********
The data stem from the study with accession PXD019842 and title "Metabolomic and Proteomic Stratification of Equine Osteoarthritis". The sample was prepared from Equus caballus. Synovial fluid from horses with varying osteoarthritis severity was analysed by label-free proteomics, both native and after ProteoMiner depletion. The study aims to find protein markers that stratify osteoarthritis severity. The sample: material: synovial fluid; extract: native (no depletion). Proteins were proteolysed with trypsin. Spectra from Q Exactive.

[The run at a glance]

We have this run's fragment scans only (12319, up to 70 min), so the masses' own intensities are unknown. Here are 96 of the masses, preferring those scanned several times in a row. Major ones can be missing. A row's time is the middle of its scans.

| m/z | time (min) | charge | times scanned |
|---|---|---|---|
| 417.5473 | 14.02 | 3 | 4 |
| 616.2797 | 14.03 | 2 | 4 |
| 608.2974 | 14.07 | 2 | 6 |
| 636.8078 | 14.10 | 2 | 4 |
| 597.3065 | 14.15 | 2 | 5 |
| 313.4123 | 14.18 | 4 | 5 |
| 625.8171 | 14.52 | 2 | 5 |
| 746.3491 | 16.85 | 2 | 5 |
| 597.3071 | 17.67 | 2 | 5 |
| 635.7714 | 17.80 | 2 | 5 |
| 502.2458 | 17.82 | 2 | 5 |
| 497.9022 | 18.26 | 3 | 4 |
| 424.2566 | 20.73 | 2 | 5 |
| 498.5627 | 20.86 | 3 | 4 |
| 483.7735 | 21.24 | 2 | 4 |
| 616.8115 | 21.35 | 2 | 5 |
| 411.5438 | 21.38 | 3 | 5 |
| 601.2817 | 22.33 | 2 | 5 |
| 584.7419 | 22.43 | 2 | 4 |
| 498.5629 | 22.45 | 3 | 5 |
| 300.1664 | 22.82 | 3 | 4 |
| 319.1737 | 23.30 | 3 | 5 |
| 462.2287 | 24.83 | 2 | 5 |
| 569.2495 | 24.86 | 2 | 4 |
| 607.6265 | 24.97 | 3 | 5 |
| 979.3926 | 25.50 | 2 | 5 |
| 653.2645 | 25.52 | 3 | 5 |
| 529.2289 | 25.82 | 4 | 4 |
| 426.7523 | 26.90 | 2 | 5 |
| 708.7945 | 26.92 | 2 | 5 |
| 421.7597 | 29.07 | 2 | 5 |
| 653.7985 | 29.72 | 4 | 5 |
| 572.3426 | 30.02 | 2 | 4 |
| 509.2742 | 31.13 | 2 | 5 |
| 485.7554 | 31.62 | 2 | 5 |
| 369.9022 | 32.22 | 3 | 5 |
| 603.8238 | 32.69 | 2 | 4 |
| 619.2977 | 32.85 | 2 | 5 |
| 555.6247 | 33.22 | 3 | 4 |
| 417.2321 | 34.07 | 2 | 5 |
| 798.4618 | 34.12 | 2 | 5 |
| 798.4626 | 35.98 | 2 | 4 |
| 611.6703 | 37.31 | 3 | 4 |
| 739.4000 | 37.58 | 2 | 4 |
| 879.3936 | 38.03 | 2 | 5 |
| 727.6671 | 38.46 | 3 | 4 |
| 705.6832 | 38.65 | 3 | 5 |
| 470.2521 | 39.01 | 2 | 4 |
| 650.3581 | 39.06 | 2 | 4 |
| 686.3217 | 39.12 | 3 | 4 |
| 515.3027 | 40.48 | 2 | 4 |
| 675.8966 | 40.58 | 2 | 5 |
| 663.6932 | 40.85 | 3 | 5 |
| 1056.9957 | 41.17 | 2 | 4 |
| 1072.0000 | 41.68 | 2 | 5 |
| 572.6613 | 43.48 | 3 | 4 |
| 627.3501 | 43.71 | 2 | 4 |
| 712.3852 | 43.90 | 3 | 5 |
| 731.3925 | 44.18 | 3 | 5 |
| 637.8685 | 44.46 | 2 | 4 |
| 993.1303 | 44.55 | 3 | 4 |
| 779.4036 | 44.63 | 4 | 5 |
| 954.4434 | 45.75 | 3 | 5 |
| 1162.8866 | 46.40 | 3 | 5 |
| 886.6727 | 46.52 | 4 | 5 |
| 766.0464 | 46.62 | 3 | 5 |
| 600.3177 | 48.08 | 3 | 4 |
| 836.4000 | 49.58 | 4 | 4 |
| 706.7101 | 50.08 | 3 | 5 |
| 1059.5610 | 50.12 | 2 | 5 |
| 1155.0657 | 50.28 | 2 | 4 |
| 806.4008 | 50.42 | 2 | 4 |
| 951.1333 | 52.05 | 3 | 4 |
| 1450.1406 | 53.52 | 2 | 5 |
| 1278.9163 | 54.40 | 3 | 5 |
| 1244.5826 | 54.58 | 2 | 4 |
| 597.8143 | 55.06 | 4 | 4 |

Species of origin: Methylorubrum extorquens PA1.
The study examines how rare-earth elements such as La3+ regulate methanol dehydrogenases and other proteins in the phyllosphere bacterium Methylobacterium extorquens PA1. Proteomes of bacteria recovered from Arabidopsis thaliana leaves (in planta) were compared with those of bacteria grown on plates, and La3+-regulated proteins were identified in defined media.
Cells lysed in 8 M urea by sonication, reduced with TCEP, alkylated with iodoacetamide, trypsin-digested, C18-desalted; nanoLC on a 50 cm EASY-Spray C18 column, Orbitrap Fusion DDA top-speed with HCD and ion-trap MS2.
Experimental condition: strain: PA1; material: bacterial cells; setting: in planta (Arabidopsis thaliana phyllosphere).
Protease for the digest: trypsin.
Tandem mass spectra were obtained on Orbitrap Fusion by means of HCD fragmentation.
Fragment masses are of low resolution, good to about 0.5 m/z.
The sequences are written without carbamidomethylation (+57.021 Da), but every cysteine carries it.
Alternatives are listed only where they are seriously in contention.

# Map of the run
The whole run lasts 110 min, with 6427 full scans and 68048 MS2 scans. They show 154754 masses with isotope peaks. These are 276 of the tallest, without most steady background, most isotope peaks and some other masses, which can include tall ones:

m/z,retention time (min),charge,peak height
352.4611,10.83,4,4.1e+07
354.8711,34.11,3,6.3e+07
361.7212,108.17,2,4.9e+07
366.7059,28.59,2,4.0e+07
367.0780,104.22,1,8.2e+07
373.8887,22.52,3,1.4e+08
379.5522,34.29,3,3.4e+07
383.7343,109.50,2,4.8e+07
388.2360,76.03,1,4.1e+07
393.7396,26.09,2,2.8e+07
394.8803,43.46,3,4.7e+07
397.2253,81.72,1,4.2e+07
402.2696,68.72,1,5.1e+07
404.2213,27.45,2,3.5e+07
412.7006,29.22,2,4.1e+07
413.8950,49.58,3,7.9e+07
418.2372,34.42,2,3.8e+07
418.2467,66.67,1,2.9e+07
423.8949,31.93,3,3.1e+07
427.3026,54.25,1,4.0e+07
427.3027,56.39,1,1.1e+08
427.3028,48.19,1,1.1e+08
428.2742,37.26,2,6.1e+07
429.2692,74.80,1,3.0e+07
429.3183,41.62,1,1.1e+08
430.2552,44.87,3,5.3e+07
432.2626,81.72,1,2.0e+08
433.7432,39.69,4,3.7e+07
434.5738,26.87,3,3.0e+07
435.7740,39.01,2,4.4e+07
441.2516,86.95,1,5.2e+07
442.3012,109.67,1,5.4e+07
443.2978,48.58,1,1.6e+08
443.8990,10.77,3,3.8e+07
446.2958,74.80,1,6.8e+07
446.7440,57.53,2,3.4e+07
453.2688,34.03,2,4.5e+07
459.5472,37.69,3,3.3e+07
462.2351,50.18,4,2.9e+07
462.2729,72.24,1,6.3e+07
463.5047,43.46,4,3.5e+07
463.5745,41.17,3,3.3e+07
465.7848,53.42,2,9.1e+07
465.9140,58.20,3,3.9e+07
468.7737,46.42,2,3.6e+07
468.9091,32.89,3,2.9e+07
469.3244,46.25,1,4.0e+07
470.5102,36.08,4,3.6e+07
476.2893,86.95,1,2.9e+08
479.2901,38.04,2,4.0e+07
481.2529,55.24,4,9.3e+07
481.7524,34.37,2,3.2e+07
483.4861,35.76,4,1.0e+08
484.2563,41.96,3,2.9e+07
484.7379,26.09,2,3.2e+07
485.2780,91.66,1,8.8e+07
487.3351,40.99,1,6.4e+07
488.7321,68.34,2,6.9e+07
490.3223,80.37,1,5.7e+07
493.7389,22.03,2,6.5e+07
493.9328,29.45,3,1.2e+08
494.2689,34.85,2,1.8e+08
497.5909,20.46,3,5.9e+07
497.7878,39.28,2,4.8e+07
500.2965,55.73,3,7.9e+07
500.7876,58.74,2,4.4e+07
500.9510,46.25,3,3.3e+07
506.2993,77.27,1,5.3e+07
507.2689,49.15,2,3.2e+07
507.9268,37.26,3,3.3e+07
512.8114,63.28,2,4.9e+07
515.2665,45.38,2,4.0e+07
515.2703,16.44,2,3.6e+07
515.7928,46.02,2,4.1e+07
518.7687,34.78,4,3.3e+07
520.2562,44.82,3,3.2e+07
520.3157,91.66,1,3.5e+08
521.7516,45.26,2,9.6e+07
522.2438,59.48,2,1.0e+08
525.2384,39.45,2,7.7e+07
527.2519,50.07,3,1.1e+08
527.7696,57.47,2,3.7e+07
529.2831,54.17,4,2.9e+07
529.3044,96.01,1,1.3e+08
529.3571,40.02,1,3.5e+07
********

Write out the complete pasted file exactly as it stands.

The data stem from the study with accession PXD019842 and title "Metabolomic and Proteomic Stratification of Equine Osteoarthritis". The sample was prepared from Equus caballus. Synovial fluid from horses with varying osteoarthritis severity was analysed by label-free proteomics, both native and after ProteoMiner depletion. The study aims to find protein markers that stratify osteoarthritis severity. The sample: material: synovial fluid; extract: native (no depletion). Proteins were proteolysed with trypsin. Spectra from Q Exactive.

[The run at a glance]

We have this run's fragment scans only (12319, up to 70 min), so the masses' own intensities are unknown. Here are 96 of the masses, preferring those scanned several times in a row. Major ones can be missing. A row's time is the middle of its scans.

| m/z | time (min) | charge | times scanned |
|---|---|---|---|
| 417.5473 | 14.02 | 3 | 4 |
| 616.2797 | 14.03 | 2 | 4 |
| 608.2974 | 14.07 | 2 | 6 |
| 636.8078 | 14.10 | 2 | 4 |
| 597.3065 | 14.15 | 2 | 5 |
| 313.4123 | 14.18 | 4 | 5 |
| 625.8171 | 14.52 | 2 | 5 |
| 746.3491 | 16.85 | 2 | 5 |
| 597.3071 | 17.67 | 2 | 5 |
| 635.7714 | 17.80 | 2 | 5 |
| 502.2458 | 17.82 | 2 | 5 |
| 497.9022 | 18.26 | 3 | 4 |
| 424.2566 | 20.73 | 2 | 5 |
| 498.5627 | 20.86 | 3 | 4 |
| 483.7735 | 21.24 | 2 | 4 |
| 616.8115 | 21.35 | 2 | 5 |
| 411.5438 | 21.38 | 3 | 5 |
| 601.2817 | 22.33 | 2 | 5 |
| 584.7419 | 22.43 | 2 | 4 |
| 498.5629 | 22.45 | 3 | 5 |
| 300.1664 | 22.82 | 3 | 4 |
| 319.1737 | 23.30 | 3 | 5 |
| 462.2287 | 24.83 | 2 | 5 |
| 569.2495 | 24.86 | 2 | 4 |
| 607.6265 | 24.97 | 3 | 5 |
| 979.3926 | 25.50 | 2 | 5 |
| 653.2645 | 25.52 | 3 | 5 |
| 529.2289 | 25.82 | 4 | 4 |
| 426.7523 | 26.90 | 2 | 5 |
| 708.7945 | 26.92 | 2 | 5 |
| 421.7597 | 29.07 | 2 | 5 |
| 653.7985 | 29.72 | 4 | 5 |
| 572.3426 | 30.02 | 2 | 4 |
| 509.2742 | 31.13 | 2 | 5 |
| 485.7554 | 31.62 | 2 | 5 |
| 369.9022 | 32.22 | 3 | 5 |
| 603.8238 | 32.69 | 2 | 4 |
| 619.2977 | 32.85 | 2 | 5 |
| 555.6247 | 33.22 | 3 | 4 |
| 417.2321 | 34.07 | 2 | 5 |
| 798.4618 | 34.12 | 2 | 5 |
| 798.4626 | 35.98 | 2 | 4 |
| 611.6703 | 37.31 | 3 | 4 |
| 739.4000 | 37.58 | 2 | 4 |
| 879.3936 | 38.03 | 2 | 5 |
| 727.6671 | 38.46 | 3 | 4 |
| 705.6832 | 38.65 | 3 | 5 |
| 470.2521 | 39.01 | 2 | 4 |
| 650.3581 | 39.06 | 2 | 4 |
| 686.3217 | 39.12 | 3 | 4 |
| 515.3027 | 40.48 | 2 | 4 |
| 675.8966 | 40.58 | 2 | 5 |
| 663.6932 | 40.85 | 3 | 5 |
| 1056.9957 | 41.17 | 2 | 4 |
| 1072.0000 | 41.68 | 2 | 5 |
| 572.6613 | 43.48 | 3 | 4 |
| 627.3501 | 43.71 | 2 | 4 |
| 712.3852 | 43.90 | 3 | 5 |
| 731.3925 | 44.18 | 3 | 5 |
| 637.8685 | 44.46 | 2 | 4 |
| 993.1303 | 44.55 | 3 | 4 |
| 779.4036 | 44.63 | 4 | 5 |
| 954.4434 | 45.75 | 3 | 5 |
| 1162.8866 | 46.40 | 3 | 5 |
| 886.6727 | 46.52 | 4 | 5 |
| 766.0464 | 46.62 | 3 | 5 |
| 600.3177 | 48.08 | 3 | 4 |
| 836.4000 | 49.58 | 4 | 4 |
| 706.7101 | 50.08 | 3 | 5 |
| 1059.5610 | 50.12 | 2 | 5 |
| 1155.0657 | 50.28 | 2 | 4 |
| 806.4008 | 50.42 | 2 | 4 |
| 951.1333 | 52.05 | 3 | 4 |
| 1450.1406 | 53.52 | 2 | 5 |
| 1278.9163 | 54.40 | 3 | 5 |
| 1244.5826 | 54.58 | 2 | 4 |
| 597.8143 | 55.06 | 4 | 4 |

Species of origin: Methylorubrum extorquens PA1.
The study examines how rare-earth elements such as La3+ regulate methanol dehydrogenases and other proteins in the phyllosphere bacterium Methylobacterium extorquens PA1. Proteomes of bacteria recovered from Arabidopsis thaliana leaves (in planta) were compared with those of bacteria grown on plates, and La3+-regulated proteins were identified in defined media.
Cells lysed in 8 M urea by sonication, reduced with TCEP, alkylated with iodoacetamide, trypsin-digested, C18-desalted; nanoLC on a 50 cm EASY-Spray C18 column, Orbitrap Fusion DDA top-speed with HCD and ion-trap MS2.
Experimental condition: strain: PA1; material: bacterial cells; setting: in planta (Arabidopsis thaliana phyllosphere).
Protease for the digest: trypsin.
Tandem mass spectra were obtained on Orbitrap Fusion by means of HCD fragmentation.
Fragment masses are of low resolution, good to about 0.5 m/z.
The sequences are written without carbamidomethylation (+57.021 Da), but every cysteine carries it.
Alternatives are listed only where they are seriously in contention.

# Map of the run
The whole run lasts 110 min, with 6427 full scans and 68048 MS2 scans. They show 154754 masses with isotope peaks. These are 276 of the tallest, without most steady background, most isotope peaks and some other masses, which can include tall ones:

m/z,retention time (min),charge,peak height
352.4611,10.83,4,4.1e+07
354.8711,34.11,3,6.3e+07
361.7212,108.17,2,4.9e+07
366.7059,28.59,2,4.0e+07
367.0780,104.22,1,8.2e+07
373.8887,22.52,3,1.4e+08
379.5522,34.29,3,3.4e+07
383.7343,109.50,2,4.8e+07
388.2360,76.03,1,4.1e+07
393.7396,26.09,2,2.8e+07
394.8803,43.46,3,4.7e+07
397.2253,81.72,1,4.2e+07
402.2696,68.72,1,5.1e+07
404.2213,27.45,2,3.5e+07
412.7006,29.22,2,4.1e+07
413.8950,49.58,3,7.9e+07
418.2372,34.42,2,3.8e+07
418.2467,66.67,1,2.9e+07
423.8949,31.93,3,3.1e+07
427.3026,54.25,1,4.0e+07
427.3027,56.39,1,1.1e+08
427.3028,48.19,1,1.1e+08
428.2742,37.26,2,6.1e+07
429.2692,74.80,1,3.0e+07
429.3183,41.62,1,1.1e+08
430.2552,44.87,3,5.3e+07
432.2626,81.72,1,2.0e+08
433.7432,39.69,4,3.7e+07
434.5738,26.87,3,3.0e+07
435.7740,39.01,2,4.4e+07
441.2516,86.95,1,5.2e+07
442.3012,109.67,1,5.4e+07
443.2978,48.58,1,1.6e+08
443.8990,10.77,3,3.8e+07
446.2958,74.80,1,6.8e+07
446.7440,57.53,2,3.4e+07
453.2688,34.03,2,4.5e+07
459.5472,37.69,3,3.3e+07
462.2351,50.18,4,2.9e+07
462.2729,72.24,1,6.3e+07
463.5047,43.46,4,3.5e+07
463.5745,41.17,3,3.3e+07
465.7848,53.42,2,9.1e+07
465.9140,58.20,3,3.9e+07
468.7737,46.42,2,3.6e+07
468.9091,32.89,3,2.9e+07
469.3244,46.25,1,4.0e+07
470.5102,36.08,4,3.6e+07
476.2893,86.95,1,2.9e+08
479.2901,38.04,2,4.0e+07
481.2529,55.24,4,9.3e+07
481.7524,34.37,2,3.2e+07
483.4861,35.76,4,1.0e+08
484.2563,41.96,3,2.9e+07
484.7379,26.09,2,3.2e+07
485.2780,91.66,1,8.8e+07
487.3351,40.99,1,6.4e+07
488.7321,68.34,2,6.9e+07
490.3223,80.37,1,5.7e+07
493.7389,22.03,2,6.5e+07
493.9328,29.45,3,1.2e+08
494.2689,34.85,2,1.8e+08
497.5909,20.46,3,5.9e+07
497.7878,39.28,2,4.8e+07
500.2965,55.73,3,7.9e+07
500.7876,58.74,2,4.4e+07
500.9510,46.25,3,3.3e+07
506.2993,77.27,1,5.3e+07
507.2689,49.15,2,3.2e+07
507.9268,37.26,3,3.3e+07
512.8114,63.28,2,4.9e+07
515.2665,45.38,2,4.0e+07
515.2703,16.44,2,3.6e+07
515.7928,46.02,2,4.1e+07
518.7687,34.78,4,3.3e+07
520.2562,44.82,3,3.2e+07
520.3157,91.66,1,3.5e+08
521.7516,45.26,2,9.6e+07
522.2438,59.48,2,1.0e+08
525.2384,39.45,2,7.7e+07
527.2519,50.07,3,1.1e+08
527.7696,57.47,2,3.7e+07
529.2831,54.17,4,2.9e+07
529.3044,96.01,1,1.3e+08
529.3571,40.02,1,3.5e+07